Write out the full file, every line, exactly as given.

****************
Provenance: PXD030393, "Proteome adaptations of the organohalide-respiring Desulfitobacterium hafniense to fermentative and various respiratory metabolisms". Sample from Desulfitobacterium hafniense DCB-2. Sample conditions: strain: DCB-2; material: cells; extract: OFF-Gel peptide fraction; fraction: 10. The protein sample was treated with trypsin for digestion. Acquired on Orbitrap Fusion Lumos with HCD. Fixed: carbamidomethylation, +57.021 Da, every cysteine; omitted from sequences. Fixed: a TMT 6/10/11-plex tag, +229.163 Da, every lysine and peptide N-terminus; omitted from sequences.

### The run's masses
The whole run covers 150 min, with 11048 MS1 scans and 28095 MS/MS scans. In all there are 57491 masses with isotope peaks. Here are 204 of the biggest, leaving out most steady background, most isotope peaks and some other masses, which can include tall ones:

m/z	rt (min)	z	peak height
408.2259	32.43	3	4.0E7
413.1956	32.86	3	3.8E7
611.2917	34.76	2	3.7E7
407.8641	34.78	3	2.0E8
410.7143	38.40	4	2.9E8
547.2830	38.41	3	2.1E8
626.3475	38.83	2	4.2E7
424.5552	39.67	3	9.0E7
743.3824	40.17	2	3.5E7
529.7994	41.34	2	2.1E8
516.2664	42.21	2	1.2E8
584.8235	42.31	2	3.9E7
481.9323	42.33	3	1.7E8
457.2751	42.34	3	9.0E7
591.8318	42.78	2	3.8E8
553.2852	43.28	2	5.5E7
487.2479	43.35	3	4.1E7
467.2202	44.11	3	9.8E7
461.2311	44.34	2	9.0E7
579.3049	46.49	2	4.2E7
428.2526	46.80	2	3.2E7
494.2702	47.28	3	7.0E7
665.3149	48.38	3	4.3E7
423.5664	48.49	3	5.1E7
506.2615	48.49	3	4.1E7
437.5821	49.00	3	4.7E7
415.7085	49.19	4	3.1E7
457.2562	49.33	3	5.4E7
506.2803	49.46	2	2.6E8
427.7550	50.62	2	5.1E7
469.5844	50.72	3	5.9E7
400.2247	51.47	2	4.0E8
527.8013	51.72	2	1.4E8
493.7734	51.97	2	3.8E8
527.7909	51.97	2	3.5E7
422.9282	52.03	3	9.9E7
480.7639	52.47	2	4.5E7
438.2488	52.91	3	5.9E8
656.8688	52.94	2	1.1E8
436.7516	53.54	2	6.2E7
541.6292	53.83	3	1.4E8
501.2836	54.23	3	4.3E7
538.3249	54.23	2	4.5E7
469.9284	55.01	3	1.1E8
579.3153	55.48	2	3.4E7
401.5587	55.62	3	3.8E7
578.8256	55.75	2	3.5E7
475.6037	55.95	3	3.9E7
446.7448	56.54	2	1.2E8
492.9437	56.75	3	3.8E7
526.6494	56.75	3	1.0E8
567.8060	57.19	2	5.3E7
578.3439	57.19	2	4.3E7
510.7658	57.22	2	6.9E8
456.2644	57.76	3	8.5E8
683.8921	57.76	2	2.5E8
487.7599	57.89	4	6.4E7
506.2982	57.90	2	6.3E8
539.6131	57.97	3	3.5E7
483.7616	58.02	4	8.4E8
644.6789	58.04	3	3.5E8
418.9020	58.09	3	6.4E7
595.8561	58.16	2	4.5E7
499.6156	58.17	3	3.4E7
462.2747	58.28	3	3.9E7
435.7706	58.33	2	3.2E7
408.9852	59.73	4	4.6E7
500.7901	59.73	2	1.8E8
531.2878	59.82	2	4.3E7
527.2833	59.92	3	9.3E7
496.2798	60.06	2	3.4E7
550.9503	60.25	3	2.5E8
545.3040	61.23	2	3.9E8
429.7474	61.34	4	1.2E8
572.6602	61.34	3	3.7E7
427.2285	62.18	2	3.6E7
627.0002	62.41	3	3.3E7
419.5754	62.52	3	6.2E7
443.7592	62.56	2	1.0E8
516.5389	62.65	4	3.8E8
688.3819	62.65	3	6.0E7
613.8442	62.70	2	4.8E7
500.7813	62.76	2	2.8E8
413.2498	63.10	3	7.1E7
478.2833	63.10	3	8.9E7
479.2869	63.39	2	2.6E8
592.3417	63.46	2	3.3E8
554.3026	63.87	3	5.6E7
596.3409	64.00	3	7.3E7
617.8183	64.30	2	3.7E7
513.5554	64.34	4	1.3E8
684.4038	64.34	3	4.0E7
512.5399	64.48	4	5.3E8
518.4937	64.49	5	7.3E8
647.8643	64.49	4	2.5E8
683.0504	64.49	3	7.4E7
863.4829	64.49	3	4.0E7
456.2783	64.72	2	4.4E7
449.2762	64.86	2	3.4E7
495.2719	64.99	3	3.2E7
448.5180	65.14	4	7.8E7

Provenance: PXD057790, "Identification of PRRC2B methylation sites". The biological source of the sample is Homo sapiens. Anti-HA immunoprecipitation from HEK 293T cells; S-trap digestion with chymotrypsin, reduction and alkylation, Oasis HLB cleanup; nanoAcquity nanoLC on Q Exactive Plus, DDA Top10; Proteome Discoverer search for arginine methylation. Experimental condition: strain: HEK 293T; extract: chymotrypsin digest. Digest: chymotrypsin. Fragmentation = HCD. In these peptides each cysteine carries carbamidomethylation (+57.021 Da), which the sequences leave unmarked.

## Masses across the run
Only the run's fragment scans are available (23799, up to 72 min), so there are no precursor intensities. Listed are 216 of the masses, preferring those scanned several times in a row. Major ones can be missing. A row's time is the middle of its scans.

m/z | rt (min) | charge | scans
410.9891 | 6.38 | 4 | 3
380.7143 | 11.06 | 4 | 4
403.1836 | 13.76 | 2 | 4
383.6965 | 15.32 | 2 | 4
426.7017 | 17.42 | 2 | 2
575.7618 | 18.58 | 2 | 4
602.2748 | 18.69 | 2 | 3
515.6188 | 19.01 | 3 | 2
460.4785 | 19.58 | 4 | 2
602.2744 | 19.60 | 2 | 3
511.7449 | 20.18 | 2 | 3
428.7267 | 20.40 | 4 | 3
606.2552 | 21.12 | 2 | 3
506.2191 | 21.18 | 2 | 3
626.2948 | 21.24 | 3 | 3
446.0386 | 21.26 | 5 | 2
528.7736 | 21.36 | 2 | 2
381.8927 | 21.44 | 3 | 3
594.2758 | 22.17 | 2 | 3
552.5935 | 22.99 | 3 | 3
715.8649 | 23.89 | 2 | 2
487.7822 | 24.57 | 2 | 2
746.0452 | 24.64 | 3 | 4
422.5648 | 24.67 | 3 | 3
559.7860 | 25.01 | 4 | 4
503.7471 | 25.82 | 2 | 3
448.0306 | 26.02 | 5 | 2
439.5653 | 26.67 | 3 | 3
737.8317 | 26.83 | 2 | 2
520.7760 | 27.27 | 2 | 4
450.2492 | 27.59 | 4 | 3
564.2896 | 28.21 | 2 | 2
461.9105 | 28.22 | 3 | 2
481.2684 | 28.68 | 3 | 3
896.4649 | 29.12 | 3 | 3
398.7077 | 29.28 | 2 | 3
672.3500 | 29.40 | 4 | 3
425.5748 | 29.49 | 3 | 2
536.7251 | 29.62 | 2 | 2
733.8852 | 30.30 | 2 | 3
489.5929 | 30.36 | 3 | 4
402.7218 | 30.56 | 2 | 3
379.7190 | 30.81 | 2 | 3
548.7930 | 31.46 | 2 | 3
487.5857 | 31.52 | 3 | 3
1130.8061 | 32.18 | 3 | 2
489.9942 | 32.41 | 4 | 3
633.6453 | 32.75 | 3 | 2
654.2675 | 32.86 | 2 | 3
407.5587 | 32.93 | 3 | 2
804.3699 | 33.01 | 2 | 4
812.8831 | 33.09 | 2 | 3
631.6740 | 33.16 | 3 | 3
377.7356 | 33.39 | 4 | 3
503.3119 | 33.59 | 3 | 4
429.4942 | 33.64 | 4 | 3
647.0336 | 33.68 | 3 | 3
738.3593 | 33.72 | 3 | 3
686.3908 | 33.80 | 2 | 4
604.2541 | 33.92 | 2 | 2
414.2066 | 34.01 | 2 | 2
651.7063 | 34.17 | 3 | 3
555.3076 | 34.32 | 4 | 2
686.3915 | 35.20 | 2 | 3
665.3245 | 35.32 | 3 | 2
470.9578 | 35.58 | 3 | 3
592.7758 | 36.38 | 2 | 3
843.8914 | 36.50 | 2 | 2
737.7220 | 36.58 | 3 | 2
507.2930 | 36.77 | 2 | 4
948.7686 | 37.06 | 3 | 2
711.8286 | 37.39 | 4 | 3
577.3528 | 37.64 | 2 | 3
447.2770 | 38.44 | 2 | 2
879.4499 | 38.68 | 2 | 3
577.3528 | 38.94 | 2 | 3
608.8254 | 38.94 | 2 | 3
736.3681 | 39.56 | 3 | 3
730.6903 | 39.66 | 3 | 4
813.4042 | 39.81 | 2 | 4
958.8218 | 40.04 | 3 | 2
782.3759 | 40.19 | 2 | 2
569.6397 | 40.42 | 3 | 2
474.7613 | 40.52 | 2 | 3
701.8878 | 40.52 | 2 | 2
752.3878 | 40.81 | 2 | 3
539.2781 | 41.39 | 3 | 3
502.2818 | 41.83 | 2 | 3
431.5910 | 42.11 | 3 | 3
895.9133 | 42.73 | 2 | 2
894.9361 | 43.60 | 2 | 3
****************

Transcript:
Provenance: PXD030393, "Proteome adaptations of the organohalide-respiring Desulfitobacterium hafniense to fermentative and various respiratory metabolisms". Sample from Desulfitobacterium hafniense DCB-2. Sample conditions: strain: DCB-2; material: cells; extract: OFF-Gel peptide fraction; fraction: 10. The protein sample was treated with trypsin for digestion. Acquired on Orbitrap Fusion Lumos with HCD. Fixed: carbamidomethylation, +57.021 Da, every cysteine; omitted from sequences. Fixed: a TMT 6/10/11-plex tag, +229.163 Da, every lysine and peptide N-terminus; omitted from sequences.

### The run's masses
The whole run covers 150 min, with 11048 MS1 scans and 28095 MS/MS scans. In all there are 57491 masses with isotope peaks. Here are 204 of the biggest, leaving out most steady background, most isotope peaks and some other masses, which can include tall ones:

m/z	rt (min)	z	peak height
408.2259	32.43	3	4.0E7
413.1956	32.86	3	3.8E7
611.2917	34.76	2	3.7E7
407.8641	34.78	3	2.0E8
410.7143	38.40	4	2.9E8
547.2830	38.41	3	2.1E8
626.3475	38.83	2	4.2E7
424.5552	39.67	3	9.0E7
743.3824	40.17	2	3.5E7
529.7994	41.34	2	2.1E8
516.2664	42.21	2	1.2E8
584.8235	42.31	2	3.9E7
481.9323	42.33	3	1.7E8
457.2751	42.34	3	9.0E7
591.8318	42.78	2	3.8E8
553.2852	43.28	2	5.5E7
487.2479	43.35	3	4.1E7
467.2202	44.11	3	9.8E7
461.2311	44.34	2	9.0E7
579.3049	46.49	2	4.2E7
428.2526	46.80	2	3.2E7
494.2702	47.28	3	7.0E7
665.3149	48.38	3	4.3E7
423.5664	48.49	3	5.1E7
506.2615	48.49	3	4.1E7
437.5821	49.00	3	4.7E7
415.7085	49.19	4	3.1E7
457.2562	49.33	3	5.4E7
506.2803	49.46	2	2.6E8
427.7550	50.62	2	5.1E7
469.5844	50.72	3	5.9E7
400.2247	51.47	2	4.0E8
527.8013	51.72	2	1.4E8
493.7734	51.97	2	3.8E8
527.7909	51.97	2	3.5E7
422.9282	52.03	3	9.9E7
480.7639	52.47	2	4.5E7
438.2488	52.91	3	5.9E8
656.8688	52.94	2	1.1E8
436.7516	53.54	2	6.2E7
541.6292	53.83	3	1.4E8
501.2836	54.23	3	4.3E7
538.3249	54.23	2	4.5E7
469.9284	55.01	3	1.1E8
579.3153	55.48	2	3.4E7
401.5587	55.62	3	3.8E7
578.8256	55.75	2	3.5E7
475.6037	55.95	3	3.9E7
446.7448	56.54	2	1.2E8
492.9437	56.75	3	3.8E7
526.6494	56.75	3	1.0E8
567.8060	57.19	2	5.3E7
578.3439	57.19	2	4.3E7
510.7658	57.22	2	6.9E8
456.2644	57.76	3	8.5E8
683.8921	57.76	2	2.5E8
487.7599	57.89	4	6.4E7
506.2982	57.90	2	6.3E8
539.6131	57.97	3	3.5E7
483.7616	58.02	4	8.4E8
644.6789	58.04	3	3.5E8
418.9020	58.09	3	6.4E7
595.8561	58.16	2	4.5E7
499.6156	58.17	3	3.4E7
462.2747	58.28	3	3.9E7
435.7706	58.33	2	3.2E7
408.9852	59.73	4	4.6E7
500.7901	59.73	2	1.8E8
531.2878	59.82	2	4.3E7
527.2833	59.92	3	9.3E7
496.2798	60.06	2	3.4E7
550.9503	60.25	3	2.5E8
545.3040	61.23	2	3.9E8
429.7474	61.34	4	1.2E8
572.6602	61.34	3	3.7E7
427.2285	62.18	2	3.6E7
627.0002	62.41	3	3.3E7
419.5754	62.52	3	6.2E7
443.7592	62.56	2	1.0E8
516.5389	62.65	4	3.8E8
688.3819	62.65	3	6.0E7
613.8442	62.70	2	4.8E7
500.7813	62.76	2	2.8E8
413.2498	63.10	3	7.1E7
478.2833	63.10	3	8.9E7
479.2869	63.39	2	2.6E8
592.3417	63.46	2	3.3E8
554.3026	63.87	3	5.6E7
596.3409	64.00	3	7.3E7
617.8183	64.30	2	3.7E7
513.5554	64.34	4	1.3E8
684.4038	64.34	3	4.0E7
512.5399	64.48	4	5.3E8
518.4937	64.49	5	7.3E8
647.8643	64.49	4	2.5E8
683.0504	64.49	3	7.4E7
863.4829	64.49	3	4.0E7
456.2783	64.72	2	4.4E7
449.2762	64.86	2	3.4E7
495.2719	64.99	3	3.2E7
448.5180	65.14	4	7.8E7

Provenance: PXD057790, "Identification of PRRC2B methylation sites". The biological source of the sample is Homo sapiens. Anti-HA immunoprecipitation from HEK 293T cells; S-trap digestion with chymotrypsin, reduction and alkylation, Oasis HLB cleanup; nanoAcquity nanoLC on Q Exactive Plus, DDA Top10; Proteome Discoverer search for arginine methylation. Experimental condition: strain: HEK 293T; extract: chymotrypsin digest. Digest: chymotrypsin. Fragmentation = HCD. In these peptides each cysteine carries carbamidomethylation (+57.021 Da), which the sequences leave unmarked.

## Masses across the run
Only the run's fragment scans are available (23799, up to 72 min), so there are no precursor intensities. Listed are 216 of the masses, preferring those scanned several times in a row. Major ones can be missing. A row's time is the middle of its scans.

m/z | rt (min) | charge | scans
410.9891 | 6.38 | 4 | 3
380.7143 | 11.06 | 4 | 4
403.1836 | 13.76 | 2 | 4
383.6965 | 15.32 | 2 | 4
426.7017 | 17.42 | 2 | 2
575.7618 | 18.58 | 2 | 4
602.2748 | 18.69 | 2 | 3
515.6188 | 19.01 | 3 | 2
460.4785 | 19.58 | 4 | 2
602.2744 | 19.60 | 2 | 3
511.7449 | 20.18 | 2 | 3
428.7267 | 20.40 | 4 | 3
606.2552 | 21.12 | 2 | 3
506.2191 | 21.18 | 2 | 3
626.2948 | 21.24 | 3 | 3
446.0386 | 21.26 | 5 | 2
528.7736 | 21.36 | 2 | 2
381.8927 | 21.44 | 3 | 3
594.2758 | 22.17 | 2 | 3
552.5935 | 22.99 | 3 | 3
715.8649 | 23.89 | 2 | 2
487.7822 | 24.57 | 2 | 2
746.0452 | 24.64 | 3 | 4
422.5648 | 24.67 | 3 | 3
559.7860 | 25.01 | 4 | 4
503.7471 | 25.82 | 2 | 3
448.0306 | 26.02 | 5 | 2
439.5653 | 26.67 | 3 | 3
737.8317 | 26.83 | 2 | 2
520.7760 | 27.27 | 2 | 4
450.2492 | 27.59 | 4 | 3
564.2896 | 28.21 | 2 | 2
461.9105 | 28.22 | 3 | 2
481.2684 | 28.68 | 3 | 3
896.4649 | 29.12 | 3 | 3
398.7077 | 29.28 | 2 | 3
672.3500 | 29.40 | 4 | 3
425.5748 | 29.49 | 3 | 2
536.7251 | 29.62 | 2 | 2
733.8852 | 30.30 | 2 | 3
489.5929 | 30.36 | 3 | 4
402.7218 | 30.56 | 2 | 3
379.7190 | 30.81 | 2 | 3
548.7930 | 31.46 | 2 | 3
487.5857 | 31.52 | 3 | 3
1130.8061 | 32.18 | 3 | 2
489.9942 | 32.41 | 4 | 3
633.6453 | 32.75 | 3 | 2
654.2675 | 32.86 | 2 | 3
407.5587 | 32.93 | 3 | 2
804.3699 | 33.01 | 2 | 4
812.8831 | 33.09 | 2 | 3
631.6740 | 33.16 | 3 | 3
377.7356 | 33.39 | 4 | 3
503.3119 | 33.59 | 3 | 4
429.4942 | 33.64 | 4 | 3
647.0336 | 33.68 | 3 | 3
738.3593 | 33.72 | 3 | 3
686.3908 | 33.80 | 2 | 4
604.2541 | 33.92 | 2 | 2
414.2066 | 34.01 | 2 | 2
651.7063 | 34.17 | 3 | 3
555.3076 | 34.32 | 4 | 2
686.3915 | 35.20 | 2 | 3
665.3245 | 35.32 | 3 | 2
470.9578 | 35.58 | 3 | 3
592.7758 | 36.38 | 2 | 3
843.8914 | 36.50 | 2 | 2
737.7220 | 36.58 | 3 | 2
507.2930 | 36.77 | 2 | 4
948.7686 | 37.06 | 3 | 2
711.8286 | 37.39 | 4 | 3
577.3528 | 37.64 | 2 | 3
447.2770 | 38.44 | 2 | 2
879.4499 | 38.68 | 2 | 3
577.3528 | 38.94 | 2 | 3
608.8254 | 38.94 | 2 | 3
736.3681 | 39.56 | 3 | 3
730.6903 | 39.66 | 3 | 4
813.4042 | 39.81 | 2 | 4
958.8218 | 40.04 | 3 | 2
782.3759 | 40.19 | 2 | 2
569.6397 | 40.42 | 3 | 2
474.7613 | 40.52 | 2 | 3
701.8878 | 40.52 | 2 | 2
752.3878 | 40.81 | 2 | 3
539.2781 | 41.39 | 3 | 3
502.2818 | 41.83 | 2 | 3
431.5910 | 42.11 | 3 | 3
895.9133 | 42.73 | 2 | 2
894.9361 | 43.60 | 2 | 3